- Launch of British Corpus Vitrearum Volume at Merton College, Oxford
- CVMA Publication Offer from Oxford University Press
- Middleton Archers Window Conserved
- Petition to stop the Government reclassifying craft as non-creative!
- Friday 7 June: Study Day and Picnic: Stained Glass along the Norfolk and Suffolk border
- Vale Abbey Glass Displayed at Chester
- The Cloisters Museum, New York: Videos
- Stained Glass Summer Workshops at St Martin-cum-Gregory, York
- Guided Tours of York Churches
- Plea for Information about Stained Glass in Wales
- The Church of St Nicholas and the Village of Radford Semele: Film Project
- Society of Glass Technology Glass Training Day and Furnace Solutions
Launch of British Corpus Vitrearum Volume at Merton College, Oxford
The most recent monograph in the British Corpus Vitrearum series, The Medieval Stained Glass of Merton College, Oxford, by Tim Ayers of the University of York, was launched last month on a beautiful spring day at Merton College, Oxford [Fig. 1]. A number of individuals who work for the British CVMA attended [Figs 2–4].
Dr Ayers presented his important work to invited guests, who were able to peruse advance copies, and there were celebratory drinks afterwards. Warms thanks were offered for this important contribution to scholarship on the college by the current warden, Professor Sir Martin Taylor, and the former warden, Dame Jessica Rawson, whose support for the project over a number of years was indispensable.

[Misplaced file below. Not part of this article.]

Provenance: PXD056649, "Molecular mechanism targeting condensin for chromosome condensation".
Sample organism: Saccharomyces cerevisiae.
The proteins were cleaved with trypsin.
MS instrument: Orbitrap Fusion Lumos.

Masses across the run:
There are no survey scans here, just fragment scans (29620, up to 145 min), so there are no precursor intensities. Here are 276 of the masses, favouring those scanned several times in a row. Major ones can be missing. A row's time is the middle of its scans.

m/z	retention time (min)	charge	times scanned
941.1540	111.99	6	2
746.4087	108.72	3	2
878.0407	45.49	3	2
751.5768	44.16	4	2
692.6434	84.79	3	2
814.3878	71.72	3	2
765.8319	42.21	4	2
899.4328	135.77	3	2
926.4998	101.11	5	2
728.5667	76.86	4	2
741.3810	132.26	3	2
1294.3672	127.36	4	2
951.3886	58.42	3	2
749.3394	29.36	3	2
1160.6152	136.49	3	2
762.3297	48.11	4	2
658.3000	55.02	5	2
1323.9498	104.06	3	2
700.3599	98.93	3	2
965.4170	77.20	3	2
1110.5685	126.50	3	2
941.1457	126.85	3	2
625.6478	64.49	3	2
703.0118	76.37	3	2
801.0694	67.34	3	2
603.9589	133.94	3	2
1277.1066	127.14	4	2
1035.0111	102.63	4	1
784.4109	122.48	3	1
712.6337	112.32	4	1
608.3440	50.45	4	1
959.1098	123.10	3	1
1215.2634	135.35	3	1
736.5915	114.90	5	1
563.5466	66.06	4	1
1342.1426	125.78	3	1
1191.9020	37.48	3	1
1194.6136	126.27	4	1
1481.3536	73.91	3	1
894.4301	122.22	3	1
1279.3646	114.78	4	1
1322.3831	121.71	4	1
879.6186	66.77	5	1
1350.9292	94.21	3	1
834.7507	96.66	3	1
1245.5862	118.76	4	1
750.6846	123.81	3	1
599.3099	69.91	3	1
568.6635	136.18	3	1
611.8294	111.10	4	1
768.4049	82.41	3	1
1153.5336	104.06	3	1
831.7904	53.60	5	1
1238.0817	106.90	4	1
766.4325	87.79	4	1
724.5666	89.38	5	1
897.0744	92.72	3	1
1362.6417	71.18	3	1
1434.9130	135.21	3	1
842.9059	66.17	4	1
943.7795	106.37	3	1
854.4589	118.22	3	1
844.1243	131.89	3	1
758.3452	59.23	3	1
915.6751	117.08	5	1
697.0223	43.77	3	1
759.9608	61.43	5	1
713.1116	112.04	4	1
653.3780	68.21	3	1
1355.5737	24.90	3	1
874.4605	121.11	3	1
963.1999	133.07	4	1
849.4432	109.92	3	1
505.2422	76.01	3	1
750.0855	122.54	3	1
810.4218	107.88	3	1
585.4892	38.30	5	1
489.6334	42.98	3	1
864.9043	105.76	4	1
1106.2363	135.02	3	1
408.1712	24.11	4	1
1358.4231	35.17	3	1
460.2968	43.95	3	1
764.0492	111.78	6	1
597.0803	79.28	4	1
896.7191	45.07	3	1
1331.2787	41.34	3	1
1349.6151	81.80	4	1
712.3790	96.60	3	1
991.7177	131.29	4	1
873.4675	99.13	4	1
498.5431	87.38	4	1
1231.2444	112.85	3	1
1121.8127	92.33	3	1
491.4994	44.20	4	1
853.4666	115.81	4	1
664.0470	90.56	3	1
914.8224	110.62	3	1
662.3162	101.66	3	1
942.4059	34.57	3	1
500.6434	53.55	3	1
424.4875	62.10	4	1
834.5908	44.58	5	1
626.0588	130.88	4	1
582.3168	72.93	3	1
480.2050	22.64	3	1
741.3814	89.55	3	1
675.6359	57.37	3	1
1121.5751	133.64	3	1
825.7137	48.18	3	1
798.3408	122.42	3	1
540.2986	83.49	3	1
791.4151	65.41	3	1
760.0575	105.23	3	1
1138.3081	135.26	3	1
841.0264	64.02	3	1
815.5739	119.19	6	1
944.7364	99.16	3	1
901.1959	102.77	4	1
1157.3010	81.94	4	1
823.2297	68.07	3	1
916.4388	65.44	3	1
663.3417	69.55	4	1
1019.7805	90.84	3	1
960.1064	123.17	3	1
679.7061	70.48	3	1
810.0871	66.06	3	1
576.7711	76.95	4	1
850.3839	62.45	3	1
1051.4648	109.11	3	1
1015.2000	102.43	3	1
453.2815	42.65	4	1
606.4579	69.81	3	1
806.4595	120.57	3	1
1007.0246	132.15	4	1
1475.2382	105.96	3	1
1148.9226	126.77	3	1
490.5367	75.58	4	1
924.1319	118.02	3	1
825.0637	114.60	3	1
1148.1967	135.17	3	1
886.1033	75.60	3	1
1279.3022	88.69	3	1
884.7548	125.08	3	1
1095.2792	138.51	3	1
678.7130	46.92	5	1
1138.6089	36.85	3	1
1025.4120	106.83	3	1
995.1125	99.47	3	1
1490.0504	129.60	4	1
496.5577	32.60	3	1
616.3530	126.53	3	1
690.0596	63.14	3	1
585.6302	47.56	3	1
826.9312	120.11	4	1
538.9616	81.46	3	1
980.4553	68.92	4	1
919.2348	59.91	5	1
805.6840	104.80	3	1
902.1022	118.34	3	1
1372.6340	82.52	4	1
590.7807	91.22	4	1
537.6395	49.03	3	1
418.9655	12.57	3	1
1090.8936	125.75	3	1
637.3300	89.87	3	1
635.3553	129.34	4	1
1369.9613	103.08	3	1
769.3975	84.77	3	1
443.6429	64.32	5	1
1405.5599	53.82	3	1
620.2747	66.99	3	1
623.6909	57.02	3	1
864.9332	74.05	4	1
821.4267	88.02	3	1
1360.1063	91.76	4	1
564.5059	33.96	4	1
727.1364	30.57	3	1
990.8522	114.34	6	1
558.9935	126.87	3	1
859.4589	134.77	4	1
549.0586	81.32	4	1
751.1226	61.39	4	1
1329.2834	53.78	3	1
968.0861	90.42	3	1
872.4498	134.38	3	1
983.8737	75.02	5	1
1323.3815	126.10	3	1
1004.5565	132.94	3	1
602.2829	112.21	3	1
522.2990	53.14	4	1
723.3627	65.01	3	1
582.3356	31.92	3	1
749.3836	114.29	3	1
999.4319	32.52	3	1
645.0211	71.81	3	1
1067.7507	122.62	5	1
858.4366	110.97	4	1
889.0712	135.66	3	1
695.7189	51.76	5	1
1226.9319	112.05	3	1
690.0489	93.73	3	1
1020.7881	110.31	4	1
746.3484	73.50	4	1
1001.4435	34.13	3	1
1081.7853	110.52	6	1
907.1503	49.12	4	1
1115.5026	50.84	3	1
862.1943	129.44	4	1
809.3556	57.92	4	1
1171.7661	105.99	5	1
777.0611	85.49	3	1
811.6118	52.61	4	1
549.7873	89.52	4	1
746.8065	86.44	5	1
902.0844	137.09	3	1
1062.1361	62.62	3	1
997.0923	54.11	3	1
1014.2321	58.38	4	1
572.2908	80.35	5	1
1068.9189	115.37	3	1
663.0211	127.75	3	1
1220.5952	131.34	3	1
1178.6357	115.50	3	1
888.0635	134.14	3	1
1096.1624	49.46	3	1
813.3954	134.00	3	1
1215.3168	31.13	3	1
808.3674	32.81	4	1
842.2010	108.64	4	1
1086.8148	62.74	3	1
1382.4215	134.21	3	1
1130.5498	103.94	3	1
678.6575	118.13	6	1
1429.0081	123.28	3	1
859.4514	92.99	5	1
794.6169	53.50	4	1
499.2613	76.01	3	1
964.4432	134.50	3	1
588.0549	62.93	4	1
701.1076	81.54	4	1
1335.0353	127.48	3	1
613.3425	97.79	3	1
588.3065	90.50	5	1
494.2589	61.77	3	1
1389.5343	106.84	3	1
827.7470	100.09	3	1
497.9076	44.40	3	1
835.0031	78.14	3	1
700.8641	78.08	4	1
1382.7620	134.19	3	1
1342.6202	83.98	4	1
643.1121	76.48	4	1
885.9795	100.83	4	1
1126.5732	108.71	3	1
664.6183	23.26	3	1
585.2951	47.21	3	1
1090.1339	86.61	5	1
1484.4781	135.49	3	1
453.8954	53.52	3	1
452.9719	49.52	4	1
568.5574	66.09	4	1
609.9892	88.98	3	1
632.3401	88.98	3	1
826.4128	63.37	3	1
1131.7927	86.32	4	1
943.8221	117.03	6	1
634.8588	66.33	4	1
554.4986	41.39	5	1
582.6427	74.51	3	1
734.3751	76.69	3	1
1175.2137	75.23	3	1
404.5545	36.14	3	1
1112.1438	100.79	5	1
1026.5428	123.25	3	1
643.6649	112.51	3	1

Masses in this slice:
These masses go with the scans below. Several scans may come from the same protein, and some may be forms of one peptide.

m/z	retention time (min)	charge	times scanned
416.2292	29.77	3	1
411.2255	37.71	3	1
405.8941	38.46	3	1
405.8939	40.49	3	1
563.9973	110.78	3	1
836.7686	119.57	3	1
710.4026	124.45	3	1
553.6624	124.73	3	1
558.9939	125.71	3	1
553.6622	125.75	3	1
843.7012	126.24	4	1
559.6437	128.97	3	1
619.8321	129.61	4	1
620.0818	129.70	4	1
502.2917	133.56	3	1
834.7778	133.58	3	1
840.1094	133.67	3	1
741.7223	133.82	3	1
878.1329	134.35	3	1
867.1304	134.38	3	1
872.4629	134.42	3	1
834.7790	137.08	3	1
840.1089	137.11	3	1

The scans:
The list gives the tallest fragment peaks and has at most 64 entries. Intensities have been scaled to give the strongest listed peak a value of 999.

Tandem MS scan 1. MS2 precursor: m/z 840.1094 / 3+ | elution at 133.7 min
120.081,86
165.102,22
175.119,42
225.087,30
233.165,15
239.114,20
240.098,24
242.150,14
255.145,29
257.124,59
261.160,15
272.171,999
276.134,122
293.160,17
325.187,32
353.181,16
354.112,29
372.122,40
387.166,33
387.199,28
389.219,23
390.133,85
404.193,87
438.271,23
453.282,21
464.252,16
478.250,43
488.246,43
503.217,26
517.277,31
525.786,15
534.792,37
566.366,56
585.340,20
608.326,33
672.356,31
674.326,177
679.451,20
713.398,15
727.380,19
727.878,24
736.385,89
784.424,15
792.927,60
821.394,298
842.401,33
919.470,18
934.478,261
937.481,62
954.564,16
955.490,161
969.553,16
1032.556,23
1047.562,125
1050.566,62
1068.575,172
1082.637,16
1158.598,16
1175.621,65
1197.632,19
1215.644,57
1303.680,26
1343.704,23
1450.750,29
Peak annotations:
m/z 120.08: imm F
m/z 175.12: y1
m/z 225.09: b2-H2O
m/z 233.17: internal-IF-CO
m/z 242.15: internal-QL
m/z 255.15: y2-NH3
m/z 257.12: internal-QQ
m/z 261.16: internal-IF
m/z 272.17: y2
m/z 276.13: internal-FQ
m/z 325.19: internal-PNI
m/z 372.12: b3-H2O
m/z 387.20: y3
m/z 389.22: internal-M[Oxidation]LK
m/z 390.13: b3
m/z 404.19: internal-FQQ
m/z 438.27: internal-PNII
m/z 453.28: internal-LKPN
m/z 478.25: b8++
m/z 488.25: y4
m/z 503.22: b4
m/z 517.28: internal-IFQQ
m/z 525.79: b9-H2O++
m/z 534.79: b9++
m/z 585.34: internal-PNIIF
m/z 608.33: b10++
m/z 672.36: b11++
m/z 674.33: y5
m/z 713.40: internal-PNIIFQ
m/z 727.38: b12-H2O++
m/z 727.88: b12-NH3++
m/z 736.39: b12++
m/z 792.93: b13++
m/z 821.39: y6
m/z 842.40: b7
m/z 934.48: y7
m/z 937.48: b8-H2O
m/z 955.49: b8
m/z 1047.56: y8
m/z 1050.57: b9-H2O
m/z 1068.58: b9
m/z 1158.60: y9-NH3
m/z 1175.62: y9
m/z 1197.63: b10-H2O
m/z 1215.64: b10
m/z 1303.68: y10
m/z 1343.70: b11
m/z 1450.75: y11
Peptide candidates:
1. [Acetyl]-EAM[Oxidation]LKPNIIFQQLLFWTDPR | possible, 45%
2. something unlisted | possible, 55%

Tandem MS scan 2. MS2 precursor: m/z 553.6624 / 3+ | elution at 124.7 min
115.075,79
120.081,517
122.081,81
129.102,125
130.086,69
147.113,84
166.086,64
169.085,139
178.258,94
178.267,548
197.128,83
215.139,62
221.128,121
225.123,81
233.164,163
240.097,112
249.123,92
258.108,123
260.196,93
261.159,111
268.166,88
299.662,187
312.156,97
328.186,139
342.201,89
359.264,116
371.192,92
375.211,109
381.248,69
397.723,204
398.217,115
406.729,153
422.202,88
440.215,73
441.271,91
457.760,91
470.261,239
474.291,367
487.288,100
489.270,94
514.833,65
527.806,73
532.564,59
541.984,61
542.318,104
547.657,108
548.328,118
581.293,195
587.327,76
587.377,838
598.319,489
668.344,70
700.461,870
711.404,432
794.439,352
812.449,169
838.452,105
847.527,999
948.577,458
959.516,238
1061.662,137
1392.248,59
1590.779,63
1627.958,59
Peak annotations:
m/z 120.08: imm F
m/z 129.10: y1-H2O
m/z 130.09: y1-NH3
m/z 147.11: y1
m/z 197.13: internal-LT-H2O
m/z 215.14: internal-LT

Guests subsequently admired the chapel’s rightly famous glazing, and were able to take advantage of the temporary absence of the organ to view the figures in the tracery of the west window [Figs 5–6].
CVMA Publication Offer from Oxford University Press
To mark the publication of The Medieval Stained Glass of Merton College, Oxford [Fig. 1], Oxford University Press is offering a 20% discount on books in the British CVMA series. In addition to the Merton volume, Vidimus readers will be able to use the discount on the county surveys of Lancashire and Cheshire by Penny Hebgin-Barnes, and the monograph on the church of St Peter Mancroft in Norwich by David King.
To view the books in the series, go to the Oxford University Press website and use the special discount code AAFLY4 in your shopping basket.
Middleton Archers Window Conserved
Barley Studio has recently completed the conservation and environmental protection of a famous early sixteenth-century window in the parish church of St Leonard, Middleton. The window, known variously as the Middleton Archers or the Flodden Window, was donated by Sir Richard Ashton in 1505 and depicts Sir Richard and his family, together with other donor figures, as well as his company of seventeen archers with their chaplain. The Middleton Archers were among those who helped to win a famous victory over the Scots in the bloody battle at Flodden Field in 1513. Each archer is armed with his quiver and bow, and individually identified with his name inscribed along the bowstave.